If the unrepresented buyer is willing to provide you with an e-mail address, you can:

  • end the phone call
  • e-mail copies of the Disclosure of Representation in Trading Services and the Disclosure of Risks to Unrepresented Parties forms and
  • continue your phone conversation once the unrepresented buyer has reviewed the disclosures and you have answered any questions about the disclosures.

Otherwise, you will need to meet with the unrepresented buyer in person to provide copies of the Disclosure of Representation in Trading Services and the Disclosure of Risks to Unrepresented Parties forms.

You can also advise the unrepresented buyer on the phone that if they begin working with a licensee, you would be happy to speak with their licensee.

If a licensee receives a “general enquiry” phone call from a consumer who wishes to discuss the benefits of working with a licensee, at what point during the call should the licensee make the Disclosure of Representation in Trading Services?

If you are speaking with an unrepresented party who is interested in engaging you, and you are available and interested in working with them, you may have a lengthy general conversation about:

  • The types of services you could offer them;
  • Agency, and the duties associated with agency;
  • Important decisions for consumers;
  • How you are remunerated;
  • Your duty to avoid conflicts of interest; and
  • Your duty to fully disclose any conflicts of interest that arise.

At the end of that phone call, you should make the Disclosure of Representation in Trading Services required under section 5-10 of the Rules. Confirm in writing, based on the consumer’s instructions, whether you will be in a client relationship with the party, or whether that party will continue to be unrepresented.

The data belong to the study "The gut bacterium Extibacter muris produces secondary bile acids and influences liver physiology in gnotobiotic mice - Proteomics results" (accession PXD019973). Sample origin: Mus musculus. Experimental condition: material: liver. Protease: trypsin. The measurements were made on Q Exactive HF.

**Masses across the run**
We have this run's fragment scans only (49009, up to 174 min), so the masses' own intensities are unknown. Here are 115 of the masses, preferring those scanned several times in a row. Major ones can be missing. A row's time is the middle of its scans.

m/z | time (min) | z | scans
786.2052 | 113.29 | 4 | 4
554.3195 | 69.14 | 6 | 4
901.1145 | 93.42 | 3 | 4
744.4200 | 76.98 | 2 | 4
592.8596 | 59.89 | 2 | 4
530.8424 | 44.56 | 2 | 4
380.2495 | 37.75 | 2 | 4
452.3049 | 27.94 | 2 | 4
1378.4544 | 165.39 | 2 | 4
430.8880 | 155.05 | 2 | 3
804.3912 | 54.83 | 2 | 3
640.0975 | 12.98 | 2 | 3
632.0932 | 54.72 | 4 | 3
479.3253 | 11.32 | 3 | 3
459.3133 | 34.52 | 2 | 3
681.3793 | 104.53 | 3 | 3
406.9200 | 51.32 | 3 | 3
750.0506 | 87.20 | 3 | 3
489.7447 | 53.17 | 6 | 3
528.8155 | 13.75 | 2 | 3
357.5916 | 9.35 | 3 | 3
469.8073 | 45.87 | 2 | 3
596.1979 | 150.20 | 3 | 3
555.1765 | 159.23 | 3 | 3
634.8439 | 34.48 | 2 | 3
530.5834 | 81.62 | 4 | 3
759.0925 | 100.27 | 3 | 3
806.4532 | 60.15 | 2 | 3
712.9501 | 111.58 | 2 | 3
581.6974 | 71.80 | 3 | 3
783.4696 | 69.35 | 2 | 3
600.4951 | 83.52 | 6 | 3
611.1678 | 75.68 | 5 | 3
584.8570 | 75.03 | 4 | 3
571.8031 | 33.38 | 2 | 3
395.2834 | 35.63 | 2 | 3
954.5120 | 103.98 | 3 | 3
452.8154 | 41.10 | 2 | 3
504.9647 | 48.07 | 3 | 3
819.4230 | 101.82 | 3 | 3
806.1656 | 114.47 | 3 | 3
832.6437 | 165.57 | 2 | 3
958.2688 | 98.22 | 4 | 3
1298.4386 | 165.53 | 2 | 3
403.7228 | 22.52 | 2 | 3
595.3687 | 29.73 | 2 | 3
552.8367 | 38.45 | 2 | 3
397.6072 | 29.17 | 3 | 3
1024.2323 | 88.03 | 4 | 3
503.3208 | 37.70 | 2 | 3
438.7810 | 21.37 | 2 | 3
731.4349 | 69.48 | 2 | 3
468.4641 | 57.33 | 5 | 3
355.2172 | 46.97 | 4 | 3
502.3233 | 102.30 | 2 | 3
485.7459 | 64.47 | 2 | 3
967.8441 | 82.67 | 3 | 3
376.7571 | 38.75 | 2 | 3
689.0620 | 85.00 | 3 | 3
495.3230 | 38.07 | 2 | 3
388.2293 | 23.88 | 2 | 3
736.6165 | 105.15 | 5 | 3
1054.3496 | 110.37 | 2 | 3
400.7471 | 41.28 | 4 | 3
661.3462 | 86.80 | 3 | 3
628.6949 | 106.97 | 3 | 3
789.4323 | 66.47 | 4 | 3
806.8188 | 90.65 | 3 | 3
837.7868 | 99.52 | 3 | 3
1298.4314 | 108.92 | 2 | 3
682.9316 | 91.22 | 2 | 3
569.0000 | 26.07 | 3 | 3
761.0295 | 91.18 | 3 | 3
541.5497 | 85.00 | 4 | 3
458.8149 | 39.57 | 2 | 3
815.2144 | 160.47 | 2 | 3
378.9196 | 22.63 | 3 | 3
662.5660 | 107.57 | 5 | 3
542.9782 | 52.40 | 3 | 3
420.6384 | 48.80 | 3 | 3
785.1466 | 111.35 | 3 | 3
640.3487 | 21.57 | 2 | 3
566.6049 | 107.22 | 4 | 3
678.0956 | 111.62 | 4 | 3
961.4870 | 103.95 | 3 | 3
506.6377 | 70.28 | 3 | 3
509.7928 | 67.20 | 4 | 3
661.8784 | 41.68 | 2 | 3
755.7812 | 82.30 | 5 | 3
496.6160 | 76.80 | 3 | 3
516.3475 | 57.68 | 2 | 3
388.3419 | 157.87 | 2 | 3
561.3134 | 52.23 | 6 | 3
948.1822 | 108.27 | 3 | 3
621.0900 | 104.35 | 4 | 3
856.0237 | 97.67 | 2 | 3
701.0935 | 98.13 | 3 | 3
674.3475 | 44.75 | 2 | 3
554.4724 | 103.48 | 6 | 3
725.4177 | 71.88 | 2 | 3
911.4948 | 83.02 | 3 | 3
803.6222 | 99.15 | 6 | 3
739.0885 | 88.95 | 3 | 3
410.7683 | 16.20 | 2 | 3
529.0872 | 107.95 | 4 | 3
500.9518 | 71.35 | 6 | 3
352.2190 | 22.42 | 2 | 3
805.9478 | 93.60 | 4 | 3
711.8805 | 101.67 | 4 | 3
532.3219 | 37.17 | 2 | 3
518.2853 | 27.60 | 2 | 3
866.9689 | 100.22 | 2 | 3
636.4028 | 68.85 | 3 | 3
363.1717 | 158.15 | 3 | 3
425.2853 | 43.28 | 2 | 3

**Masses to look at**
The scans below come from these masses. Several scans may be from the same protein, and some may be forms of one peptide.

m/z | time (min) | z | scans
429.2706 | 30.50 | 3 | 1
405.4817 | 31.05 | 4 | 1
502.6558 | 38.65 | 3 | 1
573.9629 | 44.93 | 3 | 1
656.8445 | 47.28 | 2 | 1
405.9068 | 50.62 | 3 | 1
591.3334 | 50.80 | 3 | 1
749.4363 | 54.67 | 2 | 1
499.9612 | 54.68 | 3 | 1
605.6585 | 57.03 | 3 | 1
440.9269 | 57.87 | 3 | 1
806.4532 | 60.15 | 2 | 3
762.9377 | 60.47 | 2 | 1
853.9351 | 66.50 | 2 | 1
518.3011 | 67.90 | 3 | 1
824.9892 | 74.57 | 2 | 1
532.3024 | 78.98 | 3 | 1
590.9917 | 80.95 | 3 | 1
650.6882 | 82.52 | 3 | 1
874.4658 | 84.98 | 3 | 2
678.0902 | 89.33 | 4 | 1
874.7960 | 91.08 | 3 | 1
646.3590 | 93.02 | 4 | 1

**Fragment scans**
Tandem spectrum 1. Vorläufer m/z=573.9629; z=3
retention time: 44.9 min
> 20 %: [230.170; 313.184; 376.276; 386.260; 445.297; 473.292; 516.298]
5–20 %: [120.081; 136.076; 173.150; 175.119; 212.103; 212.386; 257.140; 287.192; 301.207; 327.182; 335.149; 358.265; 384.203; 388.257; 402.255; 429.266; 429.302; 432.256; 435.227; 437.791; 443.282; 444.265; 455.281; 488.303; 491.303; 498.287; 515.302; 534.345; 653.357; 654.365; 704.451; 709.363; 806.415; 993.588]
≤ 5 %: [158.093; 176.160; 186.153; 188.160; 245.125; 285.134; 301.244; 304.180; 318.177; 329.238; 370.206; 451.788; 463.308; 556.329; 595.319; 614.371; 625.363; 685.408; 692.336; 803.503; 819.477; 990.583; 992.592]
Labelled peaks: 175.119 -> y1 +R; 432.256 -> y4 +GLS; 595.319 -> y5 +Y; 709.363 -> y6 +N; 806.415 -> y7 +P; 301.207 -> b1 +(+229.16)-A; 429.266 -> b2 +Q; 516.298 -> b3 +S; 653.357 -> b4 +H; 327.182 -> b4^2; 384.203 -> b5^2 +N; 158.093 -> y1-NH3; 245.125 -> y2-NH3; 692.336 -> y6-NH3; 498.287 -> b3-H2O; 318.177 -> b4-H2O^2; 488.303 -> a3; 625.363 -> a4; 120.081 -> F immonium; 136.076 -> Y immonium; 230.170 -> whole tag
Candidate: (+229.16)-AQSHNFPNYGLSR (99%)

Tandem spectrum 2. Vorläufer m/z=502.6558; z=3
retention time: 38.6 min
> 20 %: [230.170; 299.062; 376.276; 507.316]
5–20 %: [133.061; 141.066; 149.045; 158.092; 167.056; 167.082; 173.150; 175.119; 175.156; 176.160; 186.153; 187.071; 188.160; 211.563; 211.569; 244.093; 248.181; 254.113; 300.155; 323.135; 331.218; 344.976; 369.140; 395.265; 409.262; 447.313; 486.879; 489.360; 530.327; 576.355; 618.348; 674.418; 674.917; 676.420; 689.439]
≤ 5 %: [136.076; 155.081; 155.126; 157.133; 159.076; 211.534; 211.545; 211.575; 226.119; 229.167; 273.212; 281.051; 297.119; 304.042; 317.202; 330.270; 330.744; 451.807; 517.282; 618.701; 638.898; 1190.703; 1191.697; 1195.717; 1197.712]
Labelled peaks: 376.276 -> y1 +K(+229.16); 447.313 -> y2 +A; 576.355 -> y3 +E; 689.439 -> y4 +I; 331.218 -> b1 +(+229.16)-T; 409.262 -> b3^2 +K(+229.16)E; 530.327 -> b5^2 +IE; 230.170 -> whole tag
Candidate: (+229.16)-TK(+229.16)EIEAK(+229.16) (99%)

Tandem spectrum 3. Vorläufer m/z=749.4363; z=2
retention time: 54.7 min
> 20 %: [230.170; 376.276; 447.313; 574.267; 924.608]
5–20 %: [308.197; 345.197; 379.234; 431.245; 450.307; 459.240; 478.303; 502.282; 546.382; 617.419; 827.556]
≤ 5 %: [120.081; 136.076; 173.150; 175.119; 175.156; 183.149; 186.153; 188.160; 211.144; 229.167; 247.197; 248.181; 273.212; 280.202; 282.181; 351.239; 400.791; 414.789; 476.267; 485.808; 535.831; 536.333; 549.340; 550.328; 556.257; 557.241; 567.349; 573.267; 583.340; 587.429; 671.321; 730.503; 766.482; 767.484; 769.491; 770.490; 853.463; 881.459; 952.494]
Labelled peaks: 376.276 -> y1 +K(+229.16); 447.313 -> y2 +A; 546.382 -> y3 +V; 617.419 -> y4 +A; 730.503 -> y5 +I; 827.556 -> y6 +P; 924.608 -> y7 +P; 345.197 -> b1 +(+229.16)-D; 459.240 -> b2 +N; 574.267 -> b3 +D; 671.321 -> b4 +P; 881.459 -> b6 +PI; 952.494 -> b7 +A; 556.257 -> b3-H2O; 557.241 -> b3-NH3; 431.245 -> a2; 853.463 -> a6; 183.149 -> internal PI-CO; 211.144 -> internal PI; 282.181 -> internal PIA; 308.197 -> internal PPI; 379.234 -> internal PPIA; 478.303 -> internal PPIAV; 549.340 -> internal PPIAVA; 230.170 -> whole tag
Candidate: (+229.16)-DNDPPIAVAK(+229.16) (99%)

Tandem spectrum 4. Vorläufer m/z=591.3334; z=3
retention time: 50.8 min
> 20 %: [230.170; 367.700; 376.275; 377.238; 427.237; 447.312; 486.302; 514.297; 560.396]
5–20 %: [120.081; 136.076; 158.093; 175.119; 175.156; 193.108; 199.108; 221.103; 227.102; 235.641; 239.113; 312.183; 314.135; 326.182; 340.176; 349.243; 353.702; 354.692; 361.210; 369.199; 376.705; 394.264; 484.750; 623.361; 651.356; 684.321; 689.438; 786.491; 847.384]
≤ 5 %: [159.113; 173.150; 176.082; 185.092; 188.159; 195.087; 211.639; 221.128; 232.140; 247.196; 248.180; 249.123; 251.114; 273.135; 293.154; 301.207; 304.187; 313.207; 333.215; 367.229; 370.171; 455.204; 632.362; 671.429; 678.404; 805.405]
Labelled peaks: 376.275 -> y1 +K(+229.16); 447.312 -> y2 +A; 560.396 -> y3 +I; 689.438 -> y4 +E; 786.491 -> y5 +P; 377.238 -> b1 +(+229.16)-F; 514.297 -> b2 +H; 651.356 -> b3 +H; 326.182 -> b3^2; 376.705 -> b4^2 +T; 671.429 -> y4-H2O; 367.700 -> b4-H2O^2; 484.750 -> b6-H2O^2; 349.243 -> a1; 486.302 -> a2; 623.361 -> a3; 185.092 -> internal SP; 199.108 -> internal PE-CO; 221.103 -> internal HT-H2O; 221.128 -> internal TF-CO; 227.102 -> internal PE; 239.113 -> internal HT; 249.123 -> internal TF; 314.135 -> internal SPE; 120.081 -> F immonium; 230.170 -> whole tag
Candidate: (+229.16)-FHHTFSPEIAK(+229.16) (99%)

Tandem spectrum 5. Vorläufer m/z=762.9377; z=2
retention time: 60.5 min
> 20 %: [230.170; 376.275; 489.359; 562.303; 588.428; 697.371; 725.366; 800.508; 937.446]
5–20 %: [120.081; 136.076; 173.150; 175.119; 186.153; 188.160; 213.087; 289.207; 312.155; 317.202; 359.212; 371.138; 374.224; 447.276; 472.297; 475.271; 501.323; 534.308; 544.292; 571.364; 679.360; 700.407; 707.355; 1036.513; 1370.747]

This can be done either by email, or in person.

If a licensee is dealing with a buyer as an unrepresented party, and the buyer decides they would like to become a client of the licensee, does the licensee need to make the Disclosure of Representation again, because the nature of the relationship is changing?

Yes. If you are moving to an agency relationship after treating a consumer as an unrepresented party, you must make a further Disclosure of Representation in Trading Services under section 5-10 confirming that, going forward, you will be acting as their agent.

Assuming all appropriate disclosures are made under the new rules (Disclosure of Representation in Trading Services, Disclosure of Risks to Unrepresented Parties, and Disclosure to Sellers of Expected Remuneration), is “double-ending” a deal (i.e. a listing brokerage earning 100% of the commission if the buyer is unrepresented) still permitted?

Yes, this is still permitted. However, licensees should remember that dealing with unrepresented buyers creates significant risks for:

  • the licensee;
  • the unrepresented buyer; and
  • the licensee’s client.

While the Superintendent’s agency and disclosure rules restrict the practice of dual agency, they do not restrict the practice of “double-ending” (i.e. a listing brokerage earning 100% of the commission if the buyer is unrepresented).